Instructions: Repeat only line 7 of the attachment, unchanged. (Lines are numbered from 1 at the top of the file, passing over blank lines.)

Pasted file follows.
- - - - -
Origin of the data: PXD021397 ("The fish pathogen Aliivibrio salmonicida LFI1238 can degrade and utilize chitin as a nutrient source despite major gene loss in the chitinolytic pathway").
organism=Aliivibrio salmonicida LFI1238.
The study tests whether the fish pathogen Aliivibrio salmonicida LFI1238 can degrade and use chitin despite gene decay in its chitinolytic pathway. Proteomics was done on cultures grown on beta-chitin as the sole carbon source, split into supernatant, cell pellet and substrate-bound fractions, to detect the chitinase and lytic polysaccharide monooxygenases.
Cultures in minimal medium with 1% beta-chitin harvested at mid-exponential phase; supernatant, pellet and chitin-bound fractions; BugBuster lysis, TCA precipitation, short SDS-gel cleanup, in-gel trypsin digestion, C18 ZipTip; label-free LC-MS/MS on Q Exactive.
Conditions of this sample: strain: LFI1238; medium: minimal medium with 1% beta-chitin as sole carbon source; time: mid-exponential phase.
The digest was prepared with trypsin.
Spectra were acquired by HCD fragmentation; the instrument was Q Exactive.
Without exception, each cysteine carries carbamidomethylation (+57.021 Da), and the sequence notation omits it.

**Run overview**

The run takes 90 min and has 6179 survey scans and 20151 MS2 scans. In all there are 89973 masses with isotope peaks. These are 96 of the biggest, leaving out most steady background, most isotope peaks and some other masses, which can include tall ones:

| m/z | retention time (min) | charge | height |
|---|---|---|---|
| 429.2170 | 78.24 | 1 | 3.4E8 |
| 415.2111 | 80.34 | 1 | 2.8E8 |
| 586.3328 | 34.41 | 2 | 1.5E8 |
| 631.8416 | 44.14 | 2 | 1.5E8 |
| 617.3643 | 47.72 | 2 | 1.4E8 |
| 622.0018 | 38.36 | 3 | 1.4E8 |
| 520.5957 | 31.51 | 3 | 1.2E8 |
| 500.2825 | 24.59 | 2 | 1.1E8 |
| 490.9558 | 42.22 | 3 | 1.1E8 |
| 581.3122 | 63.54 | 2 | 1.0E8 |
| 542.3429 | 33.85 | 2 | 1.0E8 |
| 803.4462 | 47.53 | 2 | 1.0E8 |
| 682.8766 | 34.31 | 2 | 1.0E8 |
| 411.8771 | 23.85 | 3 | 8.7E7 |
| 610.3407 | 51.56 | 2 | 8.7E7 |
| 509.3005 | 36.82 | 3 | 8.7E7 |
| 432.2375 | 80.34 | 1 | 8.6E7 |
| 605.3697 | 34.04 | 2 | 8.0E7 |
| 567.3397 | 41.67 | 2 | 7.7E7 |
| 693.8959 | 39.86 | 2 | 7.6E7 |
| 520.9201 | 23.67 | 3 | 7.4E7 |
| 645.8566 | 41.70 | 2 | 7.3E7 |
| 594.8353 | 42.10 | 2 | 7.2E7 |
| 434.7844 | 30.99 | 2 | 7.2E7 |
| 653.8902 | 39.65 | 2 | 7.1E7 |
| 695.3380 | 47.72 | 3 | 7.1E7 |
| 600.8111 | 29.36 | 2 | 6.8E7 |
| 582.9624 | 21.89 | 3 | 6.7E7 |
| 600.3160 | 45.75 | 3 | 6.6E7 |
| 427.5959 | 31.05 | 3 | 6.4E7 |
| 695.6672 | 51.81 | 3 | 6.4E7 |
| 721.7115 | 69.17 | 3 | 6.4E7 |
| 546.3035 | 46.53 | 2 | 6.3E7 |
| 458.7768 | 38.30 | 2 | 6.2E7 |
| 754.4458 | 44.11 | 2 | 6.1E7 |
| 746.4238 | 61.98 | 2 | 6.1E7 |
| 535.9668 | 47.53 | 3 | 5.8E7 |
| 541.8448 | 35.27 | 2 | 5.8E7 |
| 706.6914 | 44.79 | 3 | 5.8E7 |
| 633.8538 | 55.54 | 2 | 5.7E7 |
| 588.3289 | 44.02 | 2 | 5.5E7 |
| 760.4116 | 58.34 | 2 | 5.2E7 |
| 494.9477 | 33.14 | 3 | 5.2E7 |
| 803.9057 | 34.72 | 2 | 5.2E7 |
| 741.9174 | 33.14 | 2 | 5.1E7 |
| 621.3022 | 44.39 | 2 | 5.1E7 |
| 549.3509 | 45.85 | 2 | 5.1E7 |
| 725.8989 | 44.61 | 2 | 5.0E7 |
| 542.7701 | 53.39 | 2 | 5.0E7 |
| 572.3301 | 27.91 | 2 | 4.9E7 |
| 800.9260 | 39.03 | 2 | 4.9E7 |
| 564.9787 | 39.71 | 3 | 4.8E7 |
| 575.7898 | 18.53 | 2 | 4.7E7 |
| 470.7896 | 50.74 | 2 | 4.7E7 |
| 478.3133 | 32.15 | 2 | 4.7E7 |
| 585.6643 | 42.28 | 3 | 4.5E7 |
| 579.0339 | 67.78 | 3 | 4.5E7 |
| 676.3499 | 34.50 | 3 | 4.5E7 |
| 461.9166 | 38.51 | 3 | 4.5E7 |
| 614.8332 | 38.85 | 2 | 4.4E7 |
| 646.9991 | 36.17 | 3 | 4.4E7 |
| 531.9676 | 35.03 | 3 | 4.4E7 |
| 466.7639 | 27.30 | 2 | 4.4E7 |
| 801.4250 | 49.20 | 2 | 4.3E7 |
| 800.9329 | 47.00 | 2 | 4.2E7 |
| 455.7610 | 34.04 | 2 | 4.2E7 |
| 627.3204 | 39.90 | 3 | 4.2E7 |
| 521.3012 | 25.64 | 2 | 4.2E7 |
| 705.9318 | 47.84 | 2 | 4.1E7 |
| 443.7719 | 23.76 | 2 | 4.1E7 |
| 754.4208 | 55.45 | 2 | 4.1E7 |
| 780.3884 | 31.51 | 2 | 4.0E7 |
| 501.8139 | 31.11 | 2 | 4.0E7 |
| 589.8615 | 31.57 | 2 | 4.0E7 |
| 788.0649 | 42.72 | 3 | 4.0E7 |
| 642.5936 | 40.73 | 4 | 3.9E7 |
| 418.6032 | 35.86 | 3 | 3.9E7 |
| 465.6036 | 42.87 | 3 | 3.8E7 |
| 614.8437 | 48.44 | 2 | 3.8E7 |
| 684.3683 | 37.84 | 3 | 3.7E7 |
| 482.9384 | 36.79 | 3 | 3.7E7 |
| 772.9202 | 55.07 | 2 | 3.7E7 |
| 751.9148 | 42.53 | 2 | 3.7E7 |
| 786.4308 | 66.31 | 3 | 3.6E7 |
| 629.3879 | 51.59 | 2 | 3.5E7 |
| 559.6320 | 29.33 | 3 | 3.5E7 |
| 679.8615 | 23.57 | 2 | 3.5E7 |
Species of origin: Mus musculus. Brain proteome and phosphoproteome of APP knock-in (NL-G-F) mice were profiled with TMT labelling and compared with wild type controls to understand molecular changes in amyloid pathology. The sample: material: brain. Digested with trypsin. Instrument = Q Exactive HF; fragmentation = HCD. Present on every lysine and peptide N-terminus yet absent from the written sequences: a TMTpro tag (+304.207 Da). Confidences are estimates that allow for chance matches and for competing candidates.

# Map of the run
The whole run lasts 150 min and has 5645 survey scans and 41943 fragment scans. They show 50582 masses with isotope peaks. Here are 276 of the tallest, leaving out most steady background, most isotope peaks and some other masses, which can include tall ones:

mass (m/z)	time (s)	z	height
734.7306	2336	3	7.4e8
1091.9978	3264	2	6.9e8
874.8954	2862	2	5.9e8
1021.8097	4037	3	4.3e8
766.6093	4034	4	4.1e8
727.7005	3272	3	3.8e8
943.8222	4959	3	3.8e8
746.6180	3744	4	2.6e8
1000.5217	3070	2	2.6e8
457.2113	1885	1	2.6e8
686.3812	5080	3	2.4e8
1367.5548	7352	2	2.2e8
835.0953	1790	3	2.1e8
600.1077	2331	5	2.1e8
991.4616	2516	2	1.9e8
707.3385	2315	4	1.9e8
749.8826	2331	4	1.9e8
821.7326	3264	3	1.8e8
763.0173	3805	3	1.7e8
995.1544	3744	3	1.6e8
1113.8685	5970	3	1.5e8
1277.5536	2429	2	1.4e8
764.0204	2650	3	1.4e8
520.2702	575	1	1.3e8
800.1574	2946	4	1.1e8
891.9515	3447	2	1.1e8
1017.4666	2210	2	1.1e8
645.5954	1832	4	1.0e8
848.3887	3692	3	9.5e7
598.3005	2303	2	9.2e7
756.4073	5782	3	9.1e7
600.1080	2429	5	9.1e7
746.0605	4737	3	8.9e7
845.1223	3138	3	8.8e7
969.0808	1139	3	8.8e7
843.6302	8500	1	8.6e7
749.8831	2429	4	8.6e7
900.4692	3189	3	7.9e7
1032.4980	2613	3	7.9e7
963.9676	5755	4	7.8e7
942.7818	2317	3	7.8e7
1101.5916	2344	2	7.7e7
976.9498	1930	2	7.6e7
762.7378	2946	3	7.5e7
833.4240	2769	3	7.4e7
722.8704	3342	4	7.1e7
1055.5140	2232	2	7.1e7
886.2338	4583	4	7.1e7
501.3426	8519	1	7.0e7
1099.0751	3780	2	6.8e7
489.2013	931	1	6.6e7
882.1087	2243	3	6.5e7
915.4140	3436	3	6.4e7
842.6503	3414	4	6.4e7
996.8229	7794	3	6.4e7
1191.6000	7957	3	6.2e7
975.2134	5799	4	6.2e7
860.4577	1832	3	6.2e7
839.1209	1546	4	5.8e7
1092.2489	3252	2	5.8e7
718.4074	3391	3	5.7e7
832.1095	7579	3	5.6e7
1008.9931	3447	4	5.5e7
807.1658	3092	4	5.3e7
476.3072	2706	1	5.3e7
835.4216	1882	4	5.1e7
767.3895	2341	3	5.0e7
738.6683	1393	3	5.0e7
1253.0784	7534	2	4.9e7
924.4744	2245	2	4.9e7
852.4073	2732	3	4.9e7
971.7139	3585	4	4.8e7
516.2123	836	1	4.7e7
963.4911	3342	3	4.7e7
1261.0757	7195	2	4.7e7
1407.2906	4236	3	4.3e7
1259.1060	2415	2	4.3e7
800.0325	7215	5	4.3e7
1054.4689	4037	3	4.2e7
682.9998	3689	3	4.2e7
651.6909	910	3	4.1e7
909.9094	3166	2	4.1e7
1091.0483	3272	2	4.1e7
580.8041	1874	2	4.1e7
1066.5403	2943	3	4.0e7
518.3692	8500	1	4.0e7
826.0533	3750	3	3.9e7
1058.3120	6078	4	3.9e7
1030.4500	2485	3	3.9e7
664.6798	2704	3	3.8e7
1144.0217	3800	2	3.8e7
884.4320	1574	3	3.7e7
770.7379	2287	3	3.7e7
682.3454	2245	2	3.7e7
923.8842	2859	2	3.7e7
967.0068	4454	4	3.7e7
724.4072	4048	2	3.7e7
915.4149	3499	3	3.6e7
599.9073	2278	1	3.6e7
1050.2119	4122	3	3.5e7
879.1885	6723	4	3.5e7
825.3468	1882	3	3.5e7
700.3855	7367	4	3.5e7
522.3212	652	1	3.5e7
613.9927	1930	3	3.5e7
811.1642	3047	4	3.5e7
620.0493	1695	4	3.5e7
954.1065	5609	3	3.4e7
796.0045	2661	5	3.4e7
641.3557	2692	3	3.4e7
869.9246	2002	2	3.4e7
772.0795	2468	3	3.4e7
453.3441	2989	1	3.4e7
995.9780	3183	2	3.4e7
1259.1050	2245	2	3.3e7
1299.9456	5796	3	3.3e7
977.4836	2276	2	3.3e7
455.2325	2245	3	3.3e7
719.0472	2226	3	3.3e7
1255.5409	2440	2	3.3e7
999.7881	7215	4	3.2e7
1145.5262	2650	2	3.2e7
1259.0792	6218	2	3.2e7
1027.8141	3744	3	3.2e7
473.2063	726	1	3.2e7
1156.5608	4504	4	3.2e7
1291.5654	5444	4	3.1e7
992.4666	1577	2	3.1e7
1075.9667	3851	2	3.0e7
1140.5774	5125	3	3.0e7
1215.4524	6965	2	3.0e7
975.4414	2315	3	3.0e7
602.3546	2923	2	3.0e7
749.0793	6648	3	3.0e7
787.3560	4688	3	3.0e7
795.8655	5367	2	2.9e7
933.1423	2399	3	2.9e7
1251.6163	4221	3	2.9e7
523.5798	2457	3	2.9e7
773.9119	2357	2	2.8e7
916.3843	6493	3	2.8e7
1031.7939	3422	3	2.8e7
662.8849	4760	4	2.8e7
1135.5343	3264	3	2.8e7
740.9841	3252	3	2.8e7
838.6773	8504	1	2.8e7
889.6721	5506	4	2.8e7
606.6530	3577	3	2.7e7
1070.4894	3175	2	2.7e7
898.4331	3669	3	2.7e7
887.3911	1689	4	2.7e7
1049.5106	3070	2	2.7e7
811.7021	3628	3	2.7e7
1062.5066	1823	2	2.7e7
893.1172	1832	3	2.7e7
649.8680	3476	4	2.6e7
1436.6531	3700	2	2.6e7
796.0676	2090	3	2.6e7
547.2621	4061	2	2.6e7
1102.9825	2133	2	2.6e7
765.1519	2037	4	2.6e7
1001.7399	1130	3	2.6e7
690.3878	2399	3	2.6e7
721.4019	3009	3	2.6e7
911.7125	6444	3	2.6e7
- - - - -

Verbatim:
Spectra were acquired by HCD fragmentation; the instrument was Q Exactive.